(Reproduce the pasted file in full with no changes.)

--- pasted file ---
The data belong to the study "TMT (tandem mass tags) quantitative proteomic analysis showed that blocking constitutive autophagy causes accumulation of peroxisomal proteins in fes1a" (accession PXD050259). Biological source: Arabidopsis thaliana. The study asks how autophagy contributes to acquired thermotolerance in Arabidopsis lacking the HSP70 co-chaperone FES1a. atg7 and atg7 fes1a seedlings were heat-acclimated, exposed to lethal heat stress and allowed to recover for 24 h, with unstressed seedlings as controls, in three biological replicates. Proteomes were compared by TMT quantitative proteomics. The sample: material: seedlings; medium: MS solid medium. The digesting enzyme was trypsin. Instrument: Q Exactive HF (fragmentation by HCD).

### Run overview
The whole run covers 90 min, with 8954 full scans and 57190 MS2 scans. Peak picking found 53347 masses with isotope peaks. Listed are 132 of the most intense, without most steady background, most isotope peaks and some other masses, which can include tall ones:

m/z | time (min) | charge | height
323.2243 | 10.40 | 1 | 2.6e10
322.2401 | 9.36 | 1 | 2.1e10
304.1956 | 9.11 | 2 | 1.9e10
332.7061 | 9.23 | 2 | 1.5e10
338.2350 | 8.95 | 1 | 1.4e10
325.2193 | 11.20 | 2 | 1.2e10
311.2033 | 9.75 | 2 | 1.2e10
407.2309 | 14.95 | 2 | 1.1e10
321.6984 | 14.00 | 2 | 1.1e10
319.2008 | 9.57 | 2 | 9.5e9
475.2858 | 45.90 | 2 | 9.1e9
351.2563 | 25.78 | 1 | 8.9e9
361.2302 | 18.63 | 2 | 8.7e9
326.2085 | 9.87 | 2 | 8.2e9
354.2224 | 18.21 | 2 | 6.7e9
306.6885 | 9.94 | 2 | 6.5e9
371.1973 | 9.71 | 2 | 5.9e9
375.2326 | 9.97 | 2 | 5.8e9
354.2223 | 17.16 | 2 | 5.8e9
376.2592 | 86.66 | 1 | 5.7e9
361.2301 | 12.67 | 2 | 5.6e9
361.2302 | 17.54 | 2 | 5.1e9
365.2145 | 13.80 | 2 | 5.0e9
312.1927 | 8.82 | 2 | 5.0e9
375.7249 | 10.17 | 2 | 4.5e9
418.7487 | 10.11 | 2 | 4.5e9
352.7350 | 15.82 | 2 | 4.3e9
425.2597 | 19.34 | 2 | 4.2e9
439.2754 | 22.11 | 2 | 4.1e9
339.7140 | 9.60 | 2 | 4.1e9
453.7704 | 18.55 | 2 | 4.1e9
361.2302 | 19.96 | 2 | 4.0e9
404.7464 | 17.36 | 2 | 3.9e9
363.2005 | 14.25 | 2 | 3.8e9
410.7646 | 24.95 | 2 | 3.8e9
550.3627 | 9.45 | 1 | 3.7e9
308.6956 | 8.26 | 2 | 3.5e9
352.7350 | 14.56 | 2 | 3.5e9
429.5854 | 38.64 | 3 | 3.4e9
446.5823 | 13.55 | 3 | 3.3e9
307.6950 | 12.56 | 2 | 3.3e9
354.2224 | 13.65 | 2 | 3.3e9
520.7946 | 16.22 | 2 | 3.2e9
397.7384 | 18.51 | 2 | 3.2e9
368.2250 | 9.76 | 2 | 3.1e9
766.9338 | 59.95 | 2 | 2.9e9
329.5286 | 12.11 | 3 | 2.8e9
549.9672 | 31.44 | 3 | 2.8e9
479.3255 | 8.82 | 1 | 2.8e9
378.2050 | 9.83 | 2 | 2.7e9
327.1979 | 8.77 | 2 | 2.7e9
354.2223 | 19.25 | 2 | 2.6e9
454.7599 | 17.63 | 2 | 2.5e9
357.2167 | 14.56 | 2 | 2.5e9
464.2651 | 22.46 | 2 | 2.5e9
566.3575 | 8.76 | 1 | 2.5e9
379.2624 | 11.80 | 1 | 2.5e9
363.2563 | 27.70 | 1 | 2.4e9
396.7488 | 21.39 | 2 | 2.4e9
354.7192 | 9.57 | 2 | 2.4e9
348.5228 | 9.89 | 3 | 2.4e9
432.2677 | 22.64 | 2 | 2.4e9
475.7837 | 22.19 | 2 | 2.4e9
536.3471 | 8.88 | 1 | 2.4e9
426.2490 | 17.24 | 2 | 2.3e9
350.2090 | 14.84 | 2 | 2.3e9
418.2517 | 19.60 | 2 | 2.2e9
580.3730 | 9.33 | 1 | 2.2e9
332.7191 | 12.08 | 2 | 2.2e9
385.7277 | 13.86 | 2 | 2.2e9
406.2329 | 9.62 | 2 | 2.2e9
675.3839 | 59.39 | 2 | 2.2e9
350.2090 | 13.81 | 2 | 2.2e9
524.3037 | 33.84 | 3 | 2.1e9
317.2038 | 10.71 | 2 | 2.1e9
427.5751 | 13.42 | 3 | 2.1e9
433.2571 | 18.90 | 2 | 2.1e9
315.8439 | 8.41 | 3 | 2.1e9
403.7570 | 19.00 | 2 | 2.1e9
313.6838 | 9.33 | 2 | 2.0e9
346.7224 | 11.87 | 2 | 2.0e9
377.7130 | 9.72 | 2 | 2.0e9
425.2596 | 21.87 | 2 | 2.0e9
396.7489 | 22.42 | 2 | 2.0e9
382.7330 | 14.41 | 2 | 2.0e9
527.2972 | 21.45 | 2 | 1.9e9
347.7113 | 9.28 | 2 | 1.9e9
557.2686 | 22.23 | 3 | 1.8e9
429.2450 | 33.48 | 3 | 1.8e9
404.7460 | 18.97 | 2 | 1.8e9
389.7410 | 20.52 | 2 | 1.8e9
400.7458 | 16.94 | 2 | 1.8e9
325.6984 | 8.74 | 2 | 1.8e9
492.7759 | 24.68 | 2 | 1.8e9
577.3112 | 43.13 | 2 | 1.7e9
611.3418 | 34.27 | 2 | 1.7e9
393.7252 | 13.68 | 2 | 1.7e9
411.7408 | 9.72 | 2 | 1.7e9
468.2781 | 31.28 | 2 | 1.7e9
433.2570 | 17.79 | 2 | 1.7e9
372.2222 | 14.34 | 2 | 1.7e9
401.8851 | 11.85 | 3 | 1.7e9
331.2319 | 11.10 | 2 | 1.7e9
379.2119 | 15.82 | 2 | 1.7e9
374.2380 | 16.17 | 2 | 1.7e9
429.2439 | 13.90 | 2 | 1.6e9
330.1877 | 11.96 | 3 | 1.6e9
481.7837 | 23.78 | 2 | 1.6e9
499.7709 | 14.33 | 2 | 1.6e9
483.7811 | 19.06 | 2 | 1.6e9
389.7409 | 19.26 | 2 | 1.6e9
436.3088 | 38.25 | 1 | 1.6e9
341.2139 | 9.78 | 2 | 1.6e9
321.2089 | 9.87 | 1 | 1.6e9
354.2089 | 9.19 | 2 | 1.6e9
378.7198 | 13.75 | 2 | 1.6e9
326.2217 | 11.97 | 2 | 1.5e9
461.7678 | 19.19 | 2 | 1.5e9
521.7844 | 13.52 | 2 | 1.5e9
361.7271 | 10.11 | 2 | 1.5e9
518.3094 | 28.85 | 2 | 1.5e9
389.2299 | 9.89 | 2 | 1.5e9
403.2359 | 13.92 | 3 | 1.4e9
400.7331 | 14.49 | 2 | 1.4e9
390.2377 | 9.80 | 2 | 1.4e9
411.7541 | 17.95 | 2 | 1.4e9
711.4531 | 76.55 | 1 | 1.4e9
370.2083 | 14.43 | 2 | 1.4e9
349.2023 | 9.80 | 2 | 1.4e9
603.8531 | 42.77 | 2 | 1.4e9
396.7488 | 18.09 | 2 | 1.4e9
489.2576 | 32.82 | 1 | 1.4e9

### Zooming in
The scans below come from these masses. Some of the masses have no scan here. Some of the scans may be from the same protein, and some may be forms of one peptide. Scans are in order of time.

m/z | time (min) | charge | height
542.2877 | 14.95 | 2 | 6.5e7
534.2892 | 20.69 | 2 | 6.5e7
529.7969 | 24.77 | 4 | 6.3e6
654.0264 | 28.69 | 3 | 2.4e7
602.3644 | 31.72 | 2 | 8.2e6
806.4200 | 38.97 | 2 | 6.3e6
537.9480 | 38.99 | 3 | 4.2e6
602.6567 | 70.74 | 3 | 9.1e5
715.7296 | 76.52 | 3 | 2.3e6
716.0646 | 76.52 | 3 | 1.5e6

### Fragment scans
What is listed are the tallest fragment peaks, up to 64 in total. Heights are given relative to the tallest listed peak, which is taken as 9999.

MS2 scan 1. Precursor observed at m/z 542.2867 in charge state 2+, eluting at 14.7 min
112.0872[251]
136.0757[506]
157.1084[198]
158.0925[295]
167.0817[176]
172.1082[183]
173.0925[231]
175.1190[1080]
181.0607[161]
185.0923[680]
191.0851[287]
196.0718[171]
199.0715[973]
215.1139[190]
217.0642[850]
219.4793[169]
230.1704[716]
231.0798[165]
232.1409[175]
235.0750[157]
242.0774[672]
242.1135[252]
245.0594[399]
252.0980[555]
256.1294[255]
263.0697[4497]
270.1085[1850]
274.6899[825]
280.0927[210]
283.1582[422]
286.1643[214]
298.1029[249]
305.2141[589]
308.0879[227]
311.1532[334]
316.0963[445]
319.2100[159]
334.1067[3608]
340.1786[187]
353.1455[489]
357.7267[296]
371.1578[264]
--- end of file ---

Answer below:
The data belong to the study "TMT (tandem mass tags) quantitative proteomic analysis showed that blocking constitutive autophagy causes accumulation of peroxisomal proteins in fes1a" (accession PXD050259). Biological source: Arabidopsis thaliana. The study asks how autophagy contributes to acquired thermotolerance in Arabidopsis lacking the HSP70 co-chaperone FES1a. atg7 and atg7 fes1a seedlings were heat-acclimated, exposed to lethal heat stress and allowed to recover for 24 h, with unstressed seedlings as controls, in three biological replicates. Proteomes were compared by TMT quantitative proteomics. The sample: material: seedlings; medium: MS solid medium. The digesting enzyme was trypsin. Instrument: Q Exactive HF (fragmentation by HCD).

### Run overview
The whole run covers 90 min, with 8954 full scans and 57190 MS2 scans. Peak picking found 53347 masses with isotope peaks. Listed are 132 of the most intense, without most steady background, most isotope peaks and some other masses, which can include tall ones:

m/z | time (min) | charge | height
323.2243 | 10.40 | 1 | 2.6e10
322.2401 | 9.36 | 1 | 2.1e10
304.1956 | 9.11 | 2 | 1.9e10
332.7061 | 9.23 | 2 | 1.5e10
338.2350 | 8.95 | 1 | 1.4e10
325.2193 | 11.20 | 2 | 1.2e10
311.2033 | 9.75 | 2 | 1.2e10
407.2309 | 14.95 | 2 | 1.1e10
321.6984 | 14.00 | 2 | 1.1e10
319.2008 | 9.57 | 2 | 9.5e9
475.2858 | 45.90 | 2 | 9.1e9
351.2563 | 25.78 | 1 | 8.9e9
361.2302 | 18.63 | 2 | 8.7e9
326.2085 | 9.87 | 2 | 8.2e9
354.2224 | 18.21 | 2 | 6.7e9
306.6885 | 9.94 | 2 | 6.5e9
371.1973 | 9.71 | 2 | 5.9e9
375.2326 | 9.97 | 2 | 5.8e9
354.2223 | 17.16 | 2 | 5.8e9
376.2592 | 86.66 | 1 | 5.7e9
361.2301 | 12.67 | 2 | 5.6e9
361.2302 | 17.54 | 2 | 5.1e9
365.2145 | 13.80 | 2 | 5.0e9
312.1927 | 8.82 | 2 | 5.0e9
375.7249 | 10.17 | 2 | 4.5e9
418.7487 | 10.11 | 2 | 4.5e9
352.7350 | 15.82 | 2 | 4.3e9
425.2597 | 19.34 | 2 | 4.2e9
439.2754 | 22.11 | 2 | 4.1e9
339.7140 | 9.60 | 2 | 4.1e9
453.7704 | 18.55 | 2 | 4.1e9
361.2302 | 19.96 | 2 | 4.0e9
404.7464 | 17.36 | 2 | 3.9e9
363.2005 | 14.25 | 2 | 3.8e9
410.7646 | 24.95 | 2 | 3.8e9
550.3627 | 9.45 | 1 | 3.7e9
308.6956 | 8.26 | 2 | 3.5e9
352.7350 | 14.56 | 2 | 3.5e9
429.5854 | 38.64 | 3 | 3.4e9
446.5823 | 13.55 | 3 | 3.3e9
307.6950 | 12.56 | 2 | 3.3e9
354.2224 | 13.65 | 2 | 3.3e9
520.7946 | 16.22 | 2 | 3.2e9
397.7384 | 18.51 | 2 | 3.2e9
368.2250 | 9.76 | 2 | 3.1e9
766.9338 | 59.95 | 2 | 2.9e9
329.5286 | 12.11 | 3 | 2.8e9
549.9672 | 31.44 | 3 | 2.8e9
479.3255 | 8.82 | 1 | 2.8e9
378.2050 | 9.83 | 2 | 2.7e9
327.1979 | 8.77 | 2 | 2.7e9
354.2223 | 19.25 | 2 | 2.6e9
454.7599 | 17.63 | 2 | 2.5e9
357.2167 | 14.56 | 2 | 2.5e9
464.2651 | 22.46 | 2 | 2.5e9
566.3575 | 8.76 | 1 | 2.5e9
379.2624 | 11.80 | 1 | 2.5e9
363.2563 | 27.70 | 1 | 2.4e9
396.7488 | 21.39 | 2 | 2.4e9
354.7192 | 9.57 | 2 | 2.4e9
348.5228 | 9.89 | 3 | 2.4e9
432.2677 | 22.64 | 2 | 2.4e9
475.7837 | 22.19 | 2 | 2.4e9
536.3471 | 8.88 | 1 | 2.4e9
426.2490 | 17.24 | 2 | 2.3e9
350.2090 | 14.84 | 2 | 2.3e9
418.2517 | 19.60 | 2 | 2.2e9
580.3730 | 9.33 | 1 | 2.2e9
332.7191 | 12.08 | 2 | 2.2e9
385.7277 | 13.86 | 2 | 2.2e9
406.2329 | 9.62 | 2 | 2.2e9
675.3839 | 59.39 | 2 | 2.2e9
350.2090 | 13.81 | 2 | 2.2e9
524.3037 | 33.84 | 3 | 2.1e9
317.2038 | 10.71 | 2 | 2.1e9
427.5751 | 13.42 | 3 | 2.1e9
433.2571 | 18.90 | 2 | 2.1e9
315.8439 | 8.41 | 3 | 2.1e9
403.7570 | 19.00 | 2 | 2.1e9
313.6838 | 9.33 | 2 | 2.0e9
346.7224 | 11.87 | 2 | 2.0e9
377.7130 | 9.72 | 2 | 2.0e9
425.2596 | 21.87 | 2 | 2.0e9
396.7489 | 22.42 | 2 | 2.0e9
382.7330 | 14.41 | 2 | 2.0e9
527.2972 | 21.45 | 2 | 1.9e9
347.7113 | 9.28 | 2 | 1.9e9
557.2686 | 22.23 | 3 | 1.8e9
429.2450 | 33.48 | 3 | 1.8e9
404.7460 | 18.97 | 2 | 1.8e9
389.7410 | 20.52 | 2 | 1.8e9
400.7458 | 16.94 | 2 | 1.8e9
325.6984 | 8.74 | 2 | 1.8e9
492.7759 | 24.68 | 2 | 1.8e9
577.3112 | 43.13 | 2 | 1.7e9
611.3418 | 34.27 | 2 | 1.7e9
393.7252 | 13.68 | 2 | 1.7e9
411.7408 | 9.72 | 2 | 1.7e9
468.2781 | 31.28 | 2 | 1.7e9
433.2570 | 17.79 | 2 | 1.7e9
372.2222 | 14.34 | 2 | 1.7e9
401.8851 | 11.85 | 3 | 1.7e9
331.2319 | 11.10 | 2 | 1.7e9
379.2119 | 15.82 | 2 | 1.7e9
374.2380 | 16.17 | 2 | 1.7e9
429.2439 | 13.90 | 2 | 1.6e9
330.1877 | 11.96 | 3 | 1.6e9
481.7837 | 23.78 | 2 | 1.6e9
499.7709 | 14.33 | 2 | 1.6e9
483.7811 | 19.06 | 2 | 1.6e9
389.7409 | 19.26 | 2 | 1.6e9
436.3088 | 38.25 | 1 | 1.6e9
341.2139 | 9.78 | 2 | 1.6e9
321.2089 | 9.87 | 1 | 1.6e9
354.2089 | 9.19 | 2 | 1.6e9
378.7198 | 13.75 | 2 | 1.6e9
326.2217 | 11.97 | 2 | 1.5e9
461.7678 | 19.19 | 2 | 1.5e9
521.7844 | 13.52 | 2 | 1.5e9
361.7271 | 10.11 | 2 | 1.5e9
518.3094 | 28.85 | 2 | 1.5e9
389.2299 | 9.89 | 2 | 1.5e9
403.2359 | 13.92 | 3 | 1.4e9
400.7331 | 14.49 | 2 | 1.4e9
390.2377 | 9.80 | 2 | 1.4e9
411.7541 | 17.95 | 2 | 1.4e9
711.4531 | 76.55 | 1 | 1.4e9
370.2083 | 14.43 | 2 | 1.4e9
349.2023 | 9.80 | 2 | 1.4e9
603.8531 | 42.77 | 2 | 1.4e9
396.7488 | 18.09 | 2 | 1.4e9
489.2576 | 32.82 | 1 | 1.4e9

### Zooming in
The scans below come from these masses. Some of the masses have no scan here. Some of the scans may be from the same protein, and some may be forms of one peptide. Scans are in order of time.

m/z | time (min) | charge | height
542.2877 | 14.95 | 2 | 6.5e7
534.2892 | 20.69 | 2 | 6.5e7
529.7969 | 24.77 | 4 | 6.3e6
654.0264 | 28.69 | 3 | 2.4e7
602.3644 | 31.72 | 2 | 8.2e6
806.4200 | 38.97 | 2 | 6.3e6
537.9480 | 38.99 | 3 | 4.2e6
602.6567 | 70.74 | 3 | 9.1e5
715.7296 | 76.52 | 3 | 2.3e6
716.0646 | 76.52 | 3 | 1.5e6

### Fragment scans
What is listed are the tallest fragment peaks, up to 64 in total. Heights are given relative to the tallest listed peak, which is taken as 9999.

MS2 scan 1. Precursor observed at m/z 542.2867 in charge state 2+, eluting at 14.7 min
112.0872[251]
136.0757[506]
157.1084[198]
158.0925[295]
167.0817[176]
172.1082[183]
173.0925[231]
175.1190[1080]
181.0607[161]
185.0923[680]
191.0851[287]
196.0718[171]
199.0715[973]
215.1139[190]
217.0642[850]
219.4793[169]
230.1704[716]
231.0798[165]
232.1409[175]
235.0750[157]
242.0774[672]
242.1135[252]
245.0594[399]
252.0980[555]
256.1294[255]
263.0697[4497]
270.1085[1850]
274.6899[825]
280.0927[210]
283.1582[422]
286.1643[214]
298.1029[249]
305.2141[589]
308.0879[227]
311.1532[334]
316.0963[445]
319.2100[159]
334.1067[3608]
340.1786[187]
353.1455[489]
357.7267[296]
371.1578[264]